• Substitute decision-makers and the abuse of decision-making authority
• Protection orders and peace bonds
• Options to assist older women who are facing abuse and cannot take action to protect themselves


• Public pensions
• Basics of property division after separation or divorce, including pension division
• Steps to protect assets in cases of financial abuse

Each session will be framed by discussion of the insights that 450 older women shared with us in nine different languages as part of the Older Women’s Dialogue Project. Throughout the webinar, we’ll maintain a focus on the gendered dynamics of violence against older adults. We aim to prompt reflection about how legal challenges in the aftermath of abuse can vary based not only on age and gender, but also based on ability, citizenship status, Indigenous identity, language, access to financial resources, and more.

We hope you will come away with greater confidence in talking to older women in BC about their legal rights and options in the context of abuse.

This webinar is part of the Older Women’s Legal Education Project, a collaboration between West Coast LEAF and the Canadian Centre for Elder Law. Funding has been generously provided by the BC Council to Reduce Elder Abuse.
Space in the webinar is limited to 100 people. Please register now at https://attendee.gotowebinar.com/register/1678353196952104195

Questions? We would love to hear from you! Please contact Alana Prochuk at education@westcoastleaf.org or 604-684-8772 extension 117.

Stay informed with West Coast LEAF:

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Census 2016 Resources

Census2016The following information on the 2016 Census is from the City of Vancouver but includes general helpful info:

Dear Community Partners:

As you are aware, the 2016 Census is officially underway!

In an effort to encourage all Vancouver residents to participate in this year’s Census, we ask you to share the following information with your colleagues and clients.  Among other things, people may not be aware that, in addition to English and French, the questions are available here in 11 ethnic languages and 11 aboriginal languages, as well as in braille, audio and sign language (video). It is important to note that the questions are translated for reference purposes only. The census questionnaire must be completed online or on paper, in either English or French. The census paper questionnaire can be obtained in large print format by calling the Census Help Line at 1-855-700-2016.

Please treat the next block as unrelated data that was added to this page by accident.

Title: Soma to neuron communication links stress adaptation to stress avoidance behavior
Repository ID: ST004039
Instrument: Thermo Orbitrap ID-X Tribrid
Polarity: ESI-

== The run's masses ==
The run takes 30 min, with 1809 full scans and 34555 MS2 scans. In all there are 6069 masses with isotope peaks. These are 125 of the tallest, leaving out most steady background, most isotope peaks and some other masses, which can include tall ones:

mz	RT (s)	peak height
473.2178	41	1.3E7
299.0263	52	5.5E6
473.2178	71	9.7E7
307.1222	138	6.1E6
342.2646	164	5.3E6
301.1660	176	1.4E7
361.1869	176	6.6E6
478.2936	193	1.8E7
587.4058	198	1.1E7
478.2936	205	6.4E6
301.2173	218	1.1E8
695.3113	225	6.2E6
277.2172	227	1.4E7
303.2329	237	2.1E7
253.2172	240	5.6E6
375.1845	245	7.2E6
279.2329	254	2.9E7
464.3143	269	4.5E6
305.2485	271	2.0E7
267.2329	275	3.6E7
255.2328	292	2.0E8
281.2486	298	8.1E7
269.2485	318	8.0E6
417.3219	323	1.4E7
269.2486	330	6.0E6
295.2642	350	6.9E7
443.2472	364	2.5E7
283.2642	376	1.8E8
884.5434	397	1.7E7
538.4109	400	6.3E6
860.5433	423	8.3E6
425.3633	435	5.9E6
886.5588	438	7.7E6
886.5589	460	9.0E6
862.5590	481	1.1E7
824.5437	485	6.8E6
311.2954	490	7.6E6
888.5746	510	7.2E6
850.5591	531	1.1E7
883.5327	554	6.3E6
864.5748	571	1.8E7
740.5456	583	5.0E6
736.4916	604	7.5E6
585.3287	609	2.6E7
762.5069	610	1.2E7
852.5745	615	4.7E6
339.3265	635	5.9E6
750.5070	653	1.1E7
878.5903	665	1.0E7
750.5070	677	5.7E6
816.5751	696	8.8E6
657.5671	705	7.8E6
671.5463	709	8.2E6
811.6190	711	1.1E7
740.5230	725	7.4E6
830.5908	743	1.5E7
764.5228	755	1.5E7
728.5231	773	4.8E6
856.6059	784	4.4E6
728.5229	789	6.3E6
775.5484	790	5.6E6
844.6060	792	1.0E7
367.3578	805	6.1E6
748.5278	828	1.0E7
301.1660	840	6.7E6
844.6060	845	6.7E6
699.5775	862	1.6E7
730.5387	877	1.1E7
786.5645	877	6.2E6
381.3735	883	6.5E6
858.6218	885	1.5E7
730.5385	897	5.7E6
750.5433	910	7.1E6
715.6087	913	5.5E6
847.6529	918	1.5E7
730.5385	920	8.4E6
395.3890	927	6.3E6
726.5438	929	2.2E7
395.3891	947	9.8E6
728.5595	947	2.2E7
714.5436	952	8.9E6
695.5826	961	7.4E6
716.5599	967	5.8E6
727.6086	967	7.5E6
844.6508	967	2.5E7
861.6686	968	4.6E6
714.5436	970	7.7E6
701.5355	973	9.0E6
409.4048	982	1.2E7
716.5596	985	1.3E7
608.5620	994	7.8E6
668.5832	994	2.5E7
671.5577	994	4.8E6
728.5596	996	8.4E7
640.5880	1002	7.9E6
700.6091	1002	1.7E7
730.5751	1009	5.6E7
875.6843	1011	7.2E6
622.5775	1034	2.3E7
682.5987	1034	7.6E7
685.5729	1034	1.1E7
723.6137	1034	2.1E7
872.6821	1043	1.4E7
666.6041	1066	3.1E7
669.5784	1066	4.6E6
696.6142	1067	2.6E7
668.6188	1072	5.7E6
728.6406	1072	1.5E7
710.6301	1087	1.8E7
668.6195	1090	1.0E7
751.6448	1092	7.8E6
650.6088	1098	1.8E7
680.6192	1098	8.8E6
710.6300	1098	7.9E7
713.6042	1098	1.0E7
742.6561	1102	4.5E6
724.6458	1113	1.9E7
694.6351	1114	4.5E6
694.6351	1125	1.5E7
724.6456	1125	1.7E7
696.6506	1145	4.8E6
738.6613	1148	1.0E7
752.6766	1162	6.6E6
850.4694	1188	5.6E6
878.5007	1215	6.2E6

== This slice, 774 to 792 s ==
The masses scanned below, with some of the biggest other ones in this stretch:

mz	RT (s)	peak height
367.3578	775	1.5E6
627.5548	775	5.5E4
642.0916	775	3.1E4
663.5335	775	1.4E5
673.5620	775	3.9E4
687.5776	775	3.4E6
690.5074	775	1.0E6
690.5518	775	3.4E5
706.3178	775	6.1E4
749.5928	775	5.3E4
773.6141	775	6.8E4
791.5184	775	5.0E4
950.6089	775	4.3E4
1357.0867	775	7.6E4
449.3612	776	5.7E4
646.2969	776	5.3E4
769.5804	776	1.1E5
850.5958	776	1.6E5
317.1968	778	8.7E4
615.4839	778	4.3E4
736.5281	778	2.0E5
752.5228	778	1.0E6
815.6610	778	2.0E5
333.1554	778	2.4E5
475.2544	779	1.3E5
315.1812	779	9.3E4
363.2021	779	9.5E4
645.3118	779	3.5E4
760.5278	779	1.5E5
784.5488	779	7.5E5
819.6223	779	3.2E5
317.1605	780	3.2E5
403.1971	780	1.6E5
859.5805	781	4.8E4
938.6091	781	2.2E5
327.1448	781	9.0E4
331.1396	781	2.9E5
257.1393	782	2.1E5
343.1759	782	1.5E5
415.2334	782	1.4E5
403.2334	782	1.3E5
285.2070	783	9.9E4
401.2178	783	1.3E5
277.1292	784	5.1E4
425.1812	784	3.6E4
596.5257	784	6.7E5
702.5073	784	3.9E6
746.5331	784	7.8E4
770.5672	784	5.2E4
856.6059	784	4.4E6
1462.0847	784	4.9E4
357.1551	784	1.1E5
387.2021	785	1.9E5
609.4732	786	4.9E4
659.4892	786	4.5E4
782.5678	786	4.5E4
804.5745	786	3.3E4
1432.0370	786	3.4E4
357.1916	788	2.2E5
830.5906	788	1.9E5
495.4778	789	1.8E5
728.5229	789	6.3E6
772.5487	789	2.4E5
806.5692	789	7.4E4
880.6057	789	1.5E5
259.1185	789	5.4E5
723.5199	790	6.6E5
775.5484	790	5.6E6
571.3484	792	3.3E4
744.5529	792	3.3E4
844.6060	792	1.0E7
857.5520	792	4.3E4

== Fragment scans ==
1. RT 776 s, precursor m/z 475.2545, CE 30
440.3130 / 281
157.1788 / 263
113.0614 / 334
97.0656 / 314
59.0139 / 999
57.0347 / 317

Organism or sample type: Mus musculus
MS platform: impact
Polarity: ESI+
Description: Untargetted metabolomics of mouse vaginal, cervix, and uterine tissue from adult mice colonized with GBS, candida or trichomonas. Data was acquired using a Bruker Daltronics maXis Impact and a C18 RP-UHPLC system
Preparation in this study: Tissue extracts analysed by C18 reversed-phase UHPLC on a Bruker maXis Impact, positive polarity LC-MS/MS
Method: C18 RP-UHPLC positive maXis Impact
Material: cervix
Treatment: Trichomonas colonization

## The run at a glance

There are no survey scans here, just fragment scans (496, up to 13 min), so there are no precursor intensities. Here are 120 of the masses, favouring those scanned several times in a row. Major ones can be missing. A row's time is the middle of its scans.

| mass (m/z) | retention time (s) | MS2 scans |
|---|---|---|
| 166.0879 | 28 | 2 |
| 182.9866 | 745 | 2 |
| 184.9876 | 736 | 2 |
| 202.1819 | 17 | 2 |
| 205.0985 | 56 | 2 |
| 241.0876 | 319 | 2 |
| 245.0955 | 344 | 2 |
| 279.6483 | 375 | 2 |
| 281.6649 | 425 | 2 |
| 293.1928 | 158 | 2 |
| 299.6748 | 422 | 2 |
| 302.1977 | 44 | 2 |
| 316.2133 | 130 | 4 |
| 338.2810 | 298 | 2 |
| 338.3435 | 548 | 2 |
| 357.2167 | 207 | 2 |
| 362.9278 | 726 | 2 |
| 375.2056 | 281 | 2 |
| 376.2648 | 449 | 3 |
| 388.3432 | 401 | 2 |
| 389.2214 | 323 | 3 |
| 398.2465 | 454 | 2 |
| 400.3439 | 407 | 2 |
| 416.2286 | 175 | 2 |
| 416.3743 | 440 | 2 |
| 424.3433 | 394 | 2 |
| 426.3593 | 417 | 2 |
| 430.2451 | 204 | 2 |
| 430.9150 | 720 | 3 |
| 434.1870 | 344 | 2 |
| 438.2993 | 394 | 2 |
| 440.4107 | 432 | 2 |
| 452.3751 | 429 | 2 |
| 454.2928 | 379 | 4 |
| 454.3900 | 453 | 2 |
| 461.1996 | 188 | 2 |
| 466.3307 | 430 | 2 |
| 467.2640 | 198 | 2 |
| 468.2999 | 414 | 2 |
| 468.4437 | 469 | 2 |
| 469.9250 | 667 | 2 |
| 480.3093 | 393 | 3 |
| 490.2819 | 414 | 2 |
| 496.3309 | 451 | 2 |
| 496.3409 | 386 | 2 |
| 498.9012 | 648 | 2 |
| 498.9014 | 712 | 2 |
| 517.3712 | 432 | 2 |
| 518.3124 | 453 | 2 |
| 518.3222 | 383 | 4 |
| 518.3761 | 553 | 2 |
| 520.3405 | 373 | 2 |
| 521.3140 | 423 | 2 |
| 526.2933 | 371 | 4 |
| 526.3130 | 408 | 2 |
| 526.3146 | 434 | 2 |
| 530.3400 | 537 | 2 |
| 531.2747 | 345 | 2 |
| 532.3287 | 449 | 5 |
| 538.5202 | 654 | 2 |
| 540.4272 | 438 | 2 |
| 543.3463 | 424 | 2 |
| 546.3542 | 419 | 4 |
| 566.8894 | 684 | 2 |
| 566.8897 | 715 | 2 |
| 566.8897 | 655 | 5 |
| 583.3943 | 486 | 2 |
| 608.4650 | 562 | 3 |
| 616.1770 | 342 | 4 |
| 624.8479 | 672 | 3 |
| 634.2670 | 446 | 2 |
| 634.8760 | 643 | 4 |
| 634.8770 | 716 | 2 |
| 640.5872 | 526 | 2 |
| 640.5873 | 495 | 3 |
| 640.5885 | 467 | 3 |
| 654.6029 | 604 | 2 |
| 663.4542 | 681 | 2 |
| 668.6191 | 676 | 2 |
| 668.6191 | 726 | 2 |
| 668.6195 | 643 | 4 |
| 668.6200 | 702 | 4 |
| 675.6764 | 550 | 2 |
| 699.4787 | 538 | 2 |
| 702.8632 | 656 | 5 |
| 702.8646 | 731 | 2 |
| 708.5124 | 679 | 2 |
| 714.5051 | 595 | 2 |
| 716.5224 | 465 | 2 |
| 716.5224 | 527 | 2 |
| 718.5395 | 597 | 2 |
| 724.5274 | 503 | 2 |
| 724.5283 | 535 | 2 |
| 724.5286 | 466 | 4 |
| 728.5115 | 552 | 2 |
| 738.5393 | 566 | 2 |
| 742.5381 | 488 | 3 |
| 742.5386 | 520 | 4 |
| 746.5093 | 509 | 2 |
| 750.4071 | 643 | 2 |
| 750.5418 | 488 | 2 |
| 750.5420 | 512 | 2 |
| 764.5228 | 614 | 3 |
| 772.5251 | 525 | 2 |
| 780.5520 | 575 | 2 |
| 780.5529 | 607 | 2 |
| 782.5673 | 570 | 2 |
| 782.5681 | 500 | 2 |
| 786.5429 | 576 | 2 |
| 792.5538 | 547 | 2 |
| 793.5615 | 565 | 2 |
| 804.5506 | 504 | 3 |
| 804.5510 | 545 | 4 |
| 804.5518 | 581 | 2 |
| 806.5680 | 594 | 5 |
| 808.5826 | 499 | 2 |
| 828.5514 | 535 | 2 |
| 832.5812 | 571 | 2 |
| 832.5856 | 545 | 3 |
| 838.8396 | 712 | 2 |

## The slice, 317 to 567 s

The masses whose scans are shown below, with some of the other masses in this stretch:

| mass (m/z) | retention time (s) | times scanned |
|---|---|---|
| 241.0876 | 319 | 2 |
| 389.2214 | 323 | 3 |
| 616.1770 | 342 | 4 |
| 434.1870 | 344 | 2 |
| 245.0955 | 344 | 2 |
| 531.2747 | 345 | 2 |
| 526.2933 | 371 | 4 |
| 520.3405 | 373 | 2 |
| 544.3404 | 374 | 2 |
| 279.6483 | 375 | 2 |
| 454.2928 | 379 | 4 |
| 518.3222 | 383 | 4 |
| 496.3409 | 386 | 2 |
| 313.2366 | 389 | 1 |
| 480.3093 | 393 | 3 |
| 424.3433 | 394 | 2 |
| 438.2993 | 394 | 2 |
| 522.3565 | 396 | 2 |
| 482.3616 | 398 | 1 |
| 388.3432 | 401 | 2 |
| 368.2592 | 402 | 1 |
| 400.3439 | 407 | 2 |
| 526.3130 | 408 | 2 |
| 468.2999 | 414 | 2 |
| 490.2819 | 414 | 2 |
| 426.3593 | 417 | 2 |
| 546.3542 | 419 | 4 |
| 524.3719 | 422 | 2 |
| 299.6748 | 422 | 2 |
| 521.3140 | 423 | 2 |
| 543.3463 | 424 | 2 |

Statistics Canada staff will also go out into the community and give presentations on request: please contact Peter Liang at Peter.Liang@canada.ca or 604.366.7597.

Census Questions

Data Collection

  • Mailout of letters to all households in Statistics Canada database about has already taken place (May 2nd).
  • Any household not receiving a letter should call the Census help line at: 1-855-700-2016 or TTY 1-866-753-7083. In particular in Vancouver, many secondary suites may not be known to Statistics Canada, and we’d really like their information to be collected.
  • In-person enumeration and follow up will take place over the next few months.

Making the Census Accessible

  • Census help line: The Census Help Line operates Monday to Friday, from 8:00 a.m. to 8:00 p.m. and Saturday and Sunday, from 8:30 a.m. to 4:30 p.m., starting May 2, 2016. The census help line will answer questions in non-official languages as able.
  • Anyone can request a printed copy of the questionnaire if they are unable to complete it online.
  • Accommodation for people with sensory disabilities: http://www.census.gc.ca/ccr16h/ccr16h_001-eng.html
  • Multilingual fact sheets and translations of the questionnaire: http://www.census.gc.ca/ccr16f/ccr16f_000-eng.html

Content of the Questions

  • Completing the census is mandatory.
  • No personal information is published (until 2108, if people give permission to future researchers) and it’s not used for anything but statistical purposes.
  • The census isn’t perfect, and some questions may not include everyone: In particular, persons not identifying as either male or female should leave the sex question blank but must add an explanatory note in the comments section: http://www.census.gc.ca/ccr16c/ccr16c_010-eng.html#a73.
  • There are city resources that can help with some of the long-form questions: In particular, people can use Vanmap to look up the year their dwelling was built and what its assessed value is.

Census Jobs

  • Statistics Canada is still hiring field staff to collect data. People may apply if they are 18 years of age or older and are eligible to work in Canada as a citizen, permanent resident or temporary resident with a work permit.
  • More information about the hiring process is available online: http://www.census.gc.ca/ccr16d/ccr16d_000-eng.html.

Stay Informed: